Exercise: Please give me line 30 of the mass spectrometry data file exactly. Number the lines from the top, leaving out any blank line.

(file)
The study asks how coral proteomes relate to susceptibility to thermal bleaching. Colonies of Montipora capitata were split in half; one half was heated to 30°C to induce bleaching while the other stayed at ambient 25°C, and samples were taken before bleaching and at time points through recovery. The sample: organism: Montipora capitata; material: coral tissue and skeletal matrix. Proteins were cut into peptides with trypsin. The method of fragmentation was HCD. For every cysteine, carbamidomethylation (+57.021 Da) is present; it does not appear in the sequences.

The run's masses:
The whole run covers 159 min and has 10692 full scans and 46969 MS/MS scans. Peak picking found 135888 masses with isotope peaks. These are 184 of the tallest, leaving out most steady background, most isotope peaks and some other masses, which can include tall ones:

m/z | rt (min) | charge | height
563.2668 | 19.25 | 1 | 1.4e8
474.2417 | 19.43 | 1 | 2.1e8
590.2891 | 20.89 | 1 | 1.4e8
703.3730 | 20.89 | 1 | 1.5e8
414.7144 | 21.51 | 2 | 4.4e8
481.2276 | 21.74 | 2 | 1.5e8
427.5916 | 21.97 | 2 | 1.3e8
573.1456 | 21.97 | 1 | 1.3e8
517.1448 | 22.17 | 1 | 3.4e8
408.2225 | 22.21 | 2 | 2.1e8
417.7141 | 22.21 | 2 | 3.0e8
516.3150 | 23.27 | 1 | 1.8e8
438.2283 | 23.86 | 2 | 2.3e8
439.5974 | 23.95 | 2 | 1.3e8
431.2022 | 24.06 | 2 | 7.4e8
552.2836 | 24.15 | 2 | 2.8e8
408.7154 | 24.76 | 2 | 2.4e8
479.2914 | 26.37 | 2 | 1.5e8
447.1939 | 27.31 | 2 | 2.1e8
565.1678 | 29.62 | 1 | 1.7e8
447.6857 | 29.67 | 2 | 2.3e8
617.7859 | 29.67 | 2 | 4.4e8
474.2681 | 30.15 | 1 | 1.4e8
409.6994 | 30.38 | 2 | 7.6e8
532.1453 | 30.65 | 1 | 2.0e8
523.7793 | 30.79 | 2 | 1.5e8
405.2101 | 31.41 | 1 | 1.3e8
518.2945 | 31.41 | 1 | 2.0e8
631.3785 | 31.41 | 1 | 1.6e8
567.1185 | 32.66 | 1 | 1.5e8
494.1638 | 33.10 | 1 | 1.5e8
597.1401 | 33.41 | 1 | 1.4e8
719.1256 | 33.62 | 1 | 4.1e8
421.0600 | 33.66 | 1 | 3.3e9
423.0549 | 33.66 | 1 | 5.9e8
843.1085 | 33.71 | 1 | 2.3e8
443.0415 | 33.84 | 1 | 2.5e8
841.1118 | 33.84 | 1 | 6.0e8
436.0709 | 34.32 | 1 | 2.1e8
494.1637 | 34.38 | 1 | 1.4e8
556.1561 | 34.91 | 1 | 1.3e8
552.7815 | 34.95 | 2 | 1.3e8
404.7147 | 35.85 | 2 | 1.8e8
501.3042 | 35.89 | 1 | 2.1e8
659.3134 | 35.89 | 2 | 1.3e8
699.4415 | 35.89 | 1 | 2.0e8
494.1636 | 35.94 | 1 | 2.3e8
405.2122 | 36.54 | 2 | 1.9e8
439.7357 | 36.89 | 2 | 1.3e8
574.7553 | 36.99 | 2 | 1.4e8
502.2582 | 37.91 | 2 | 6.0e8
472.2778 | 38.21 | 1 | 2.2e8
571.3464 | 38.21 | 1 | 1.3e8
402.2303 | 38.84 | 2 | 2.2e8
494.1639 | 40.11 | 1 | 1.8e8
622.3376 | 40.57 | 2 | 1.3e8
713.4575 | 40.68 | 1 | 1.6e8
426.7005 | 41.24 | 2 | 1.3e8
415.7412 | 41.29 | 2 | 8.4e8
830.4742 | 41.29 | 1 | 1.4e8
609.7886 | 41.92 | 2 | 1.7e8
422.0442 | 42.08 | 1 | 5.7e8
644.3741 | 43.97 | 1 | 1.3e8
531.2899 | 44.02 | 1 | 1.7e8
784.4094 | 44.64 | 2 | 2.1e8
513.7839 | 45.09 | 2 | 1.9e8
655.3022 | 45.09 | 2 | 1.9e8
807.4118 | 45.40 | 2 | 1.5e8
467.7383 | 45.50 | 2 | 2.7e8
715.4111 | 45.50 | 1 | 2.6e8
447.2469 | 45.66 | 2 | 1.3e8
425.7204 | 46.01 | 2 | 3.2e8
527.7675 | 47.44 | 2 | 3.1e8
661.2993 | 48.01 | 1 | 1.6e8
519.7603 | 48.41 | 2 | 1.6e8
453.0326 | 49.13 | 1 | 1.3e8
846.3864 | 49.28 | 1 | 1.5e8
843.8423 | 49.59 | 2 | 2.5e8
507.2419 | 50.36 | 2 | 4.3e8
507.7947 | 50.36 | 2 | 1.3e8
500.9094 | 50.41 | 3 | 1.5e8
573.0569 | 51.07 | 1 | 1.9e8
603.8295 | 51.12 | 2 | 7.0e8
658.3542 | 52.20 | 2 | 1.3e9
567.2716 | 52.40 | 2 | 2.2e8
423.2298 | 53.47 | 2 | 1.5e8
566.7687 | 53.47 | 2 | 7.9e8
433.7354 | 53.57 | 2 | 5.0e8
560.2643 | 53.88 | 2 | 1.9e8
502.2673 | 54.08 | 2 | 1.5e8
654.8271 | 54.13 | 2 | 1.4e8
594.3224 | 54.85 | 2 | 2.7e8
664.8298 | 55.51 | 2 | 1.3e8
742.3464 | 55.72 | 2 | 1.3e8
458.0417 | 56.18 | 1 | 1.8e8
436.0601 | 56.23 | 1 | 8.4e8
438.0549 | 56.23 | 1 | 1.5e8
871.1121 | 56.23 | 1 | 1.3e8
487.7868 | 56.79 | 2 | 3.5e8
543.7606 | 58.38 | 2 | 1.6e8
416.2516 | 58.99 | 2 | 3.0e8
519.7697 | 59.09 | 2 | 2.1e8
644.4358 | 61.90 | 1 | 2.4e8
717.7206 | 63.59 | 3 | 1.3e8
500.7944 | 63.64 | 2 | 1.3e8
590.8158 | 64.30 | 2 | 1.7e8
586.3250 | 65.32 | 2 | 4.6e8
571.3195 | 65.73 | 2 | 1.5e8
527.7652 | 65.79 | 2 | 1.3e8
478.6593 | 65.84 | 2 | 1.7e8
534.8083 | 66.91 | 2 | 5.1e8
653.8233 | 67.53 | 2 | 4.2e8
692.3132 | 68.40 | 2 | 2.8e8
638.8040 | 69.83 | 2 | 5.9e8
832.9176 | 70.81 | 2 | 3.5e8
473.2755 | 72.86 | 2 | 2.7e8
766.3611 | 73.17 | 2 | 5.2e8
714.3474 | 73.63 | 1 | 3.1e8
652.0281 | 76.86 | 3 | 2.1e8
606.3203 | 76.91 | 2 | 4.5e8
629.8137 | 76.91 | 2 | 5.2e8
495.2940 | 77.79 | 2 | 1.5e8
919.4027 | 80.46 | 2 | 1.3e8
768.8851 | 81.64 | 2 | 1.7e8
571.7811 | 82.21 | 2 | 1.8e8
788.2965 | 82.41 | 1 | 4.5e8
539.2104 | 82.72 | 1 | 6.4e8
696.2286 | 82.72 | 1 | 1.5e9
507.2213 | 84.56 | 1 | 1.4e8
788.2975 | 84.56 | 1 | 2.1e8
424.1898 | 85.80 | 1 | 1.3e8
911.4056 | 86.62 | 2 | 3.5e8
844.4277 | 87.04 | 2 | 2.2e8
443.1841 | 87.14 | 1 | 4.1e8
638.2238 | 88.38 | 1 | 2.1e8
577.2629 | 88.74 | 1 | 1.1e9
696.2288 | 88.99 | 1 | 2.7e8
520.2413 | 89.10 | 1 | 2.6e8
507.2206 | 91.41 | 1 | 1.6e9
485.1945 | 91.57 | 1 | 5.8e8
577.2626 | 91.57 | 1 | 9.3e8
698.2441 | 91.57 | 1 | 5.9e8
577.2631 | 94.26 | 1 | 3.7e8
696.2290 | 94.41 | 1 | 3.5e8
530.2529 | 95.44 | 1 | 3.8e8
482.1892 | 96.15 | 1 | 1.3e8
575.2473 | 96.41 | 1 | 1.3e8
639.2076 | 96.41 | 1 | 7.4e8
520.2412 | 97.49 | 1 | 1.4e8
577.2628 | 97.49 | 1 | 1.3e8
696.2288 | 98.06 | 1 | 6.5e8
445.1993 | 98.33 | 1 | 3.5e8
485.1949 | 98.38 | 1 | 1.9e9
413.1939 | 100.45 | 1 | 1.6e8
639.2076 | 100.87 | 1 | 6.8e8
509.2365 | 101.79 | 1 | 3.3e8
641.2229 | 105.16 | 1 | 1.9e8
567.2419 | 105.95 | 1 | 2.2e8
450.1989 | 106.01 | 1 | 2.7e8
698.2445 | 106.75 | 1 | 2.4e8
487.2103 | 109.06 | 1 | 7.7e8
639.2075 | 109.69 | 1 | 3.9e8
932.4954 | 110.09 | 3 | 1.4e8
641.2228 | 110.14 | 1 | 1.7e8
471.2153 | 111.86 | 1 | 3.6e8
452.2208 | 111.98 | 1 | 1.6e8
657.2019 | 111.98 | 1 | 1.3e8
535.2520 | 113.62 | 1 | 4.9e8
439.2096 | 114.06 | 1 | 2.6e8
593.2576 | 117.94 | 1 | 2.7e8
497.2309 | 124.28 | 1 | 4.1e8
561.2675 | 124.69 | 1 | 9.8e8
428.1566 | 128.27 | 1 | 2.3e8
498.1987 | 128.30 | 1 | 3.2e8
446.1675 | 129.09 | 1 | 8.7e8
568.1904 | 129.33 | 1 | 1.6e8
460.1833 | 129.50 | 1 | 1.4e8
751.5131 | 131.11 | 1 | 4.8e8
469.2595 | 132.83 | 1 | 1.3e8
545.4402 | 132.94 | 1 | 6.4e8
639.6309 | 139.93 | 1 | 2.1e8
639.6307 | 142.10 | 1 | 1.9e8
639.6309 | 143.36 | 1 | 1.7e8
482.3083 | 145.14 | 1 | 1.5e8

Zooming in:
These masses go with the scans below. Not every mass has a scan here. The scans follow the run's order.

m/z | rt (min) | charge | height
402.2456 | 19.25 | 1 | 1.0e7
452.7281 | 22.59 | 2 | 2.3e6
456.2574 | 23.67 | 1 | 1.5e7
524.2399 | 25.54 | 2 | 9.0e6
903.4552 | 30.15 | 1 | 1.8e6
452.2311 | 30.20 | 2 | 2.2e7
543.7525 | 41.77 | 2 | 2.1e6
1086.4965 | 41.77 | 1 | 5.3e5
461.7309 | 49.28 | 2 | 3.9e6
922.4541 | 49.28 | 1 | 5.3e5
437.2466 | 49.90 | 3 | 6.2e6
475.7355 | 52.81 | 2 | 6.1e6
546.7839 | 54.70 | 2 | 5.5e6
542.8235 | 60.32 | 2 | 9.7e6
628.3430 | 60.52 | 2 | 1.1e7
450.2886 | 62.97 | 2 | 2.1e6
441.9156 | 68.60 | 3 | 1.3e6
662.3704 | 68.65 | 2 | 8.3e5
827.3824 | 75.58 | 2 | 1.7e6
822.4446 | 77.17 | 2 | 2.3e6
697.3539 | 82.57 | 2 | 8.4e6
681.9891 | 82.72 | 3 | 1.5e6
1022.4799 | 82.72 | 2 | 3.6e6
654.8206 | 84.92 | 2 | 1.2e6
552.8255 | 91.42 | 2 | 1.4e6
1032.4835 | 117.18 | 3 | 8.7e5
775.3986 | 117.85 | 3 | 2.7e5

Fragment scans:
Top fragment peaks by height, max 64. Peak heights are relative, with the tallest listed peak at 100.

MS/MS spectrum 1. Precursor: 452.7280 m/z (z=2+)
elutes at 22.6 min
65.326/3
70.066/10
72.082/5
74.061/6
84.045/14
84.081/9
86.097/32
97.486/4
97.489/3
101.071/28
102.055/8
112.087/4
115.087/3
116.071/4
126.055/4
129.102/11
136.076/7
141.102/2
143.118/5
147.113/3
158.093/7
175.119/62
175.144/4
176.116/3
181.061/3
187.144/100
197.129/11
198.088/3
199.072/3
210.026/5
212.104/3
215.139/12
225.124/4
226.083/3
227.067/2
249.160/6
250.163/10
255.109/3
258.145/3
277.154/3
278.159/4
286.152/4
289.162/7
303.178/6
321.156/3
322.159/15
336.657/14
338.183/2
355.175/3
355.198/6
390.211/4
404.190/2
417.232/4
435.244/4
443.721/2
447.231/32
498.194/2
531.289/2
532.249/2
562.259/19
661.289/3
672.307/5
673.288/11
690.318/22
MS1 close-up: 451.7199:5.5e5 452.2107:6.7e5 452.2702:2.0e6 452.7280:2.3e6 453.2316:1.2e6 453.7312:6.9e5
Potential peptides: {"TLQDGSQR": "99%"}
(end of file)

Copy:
523.7793 | 30.79 | 2 | 1.5e8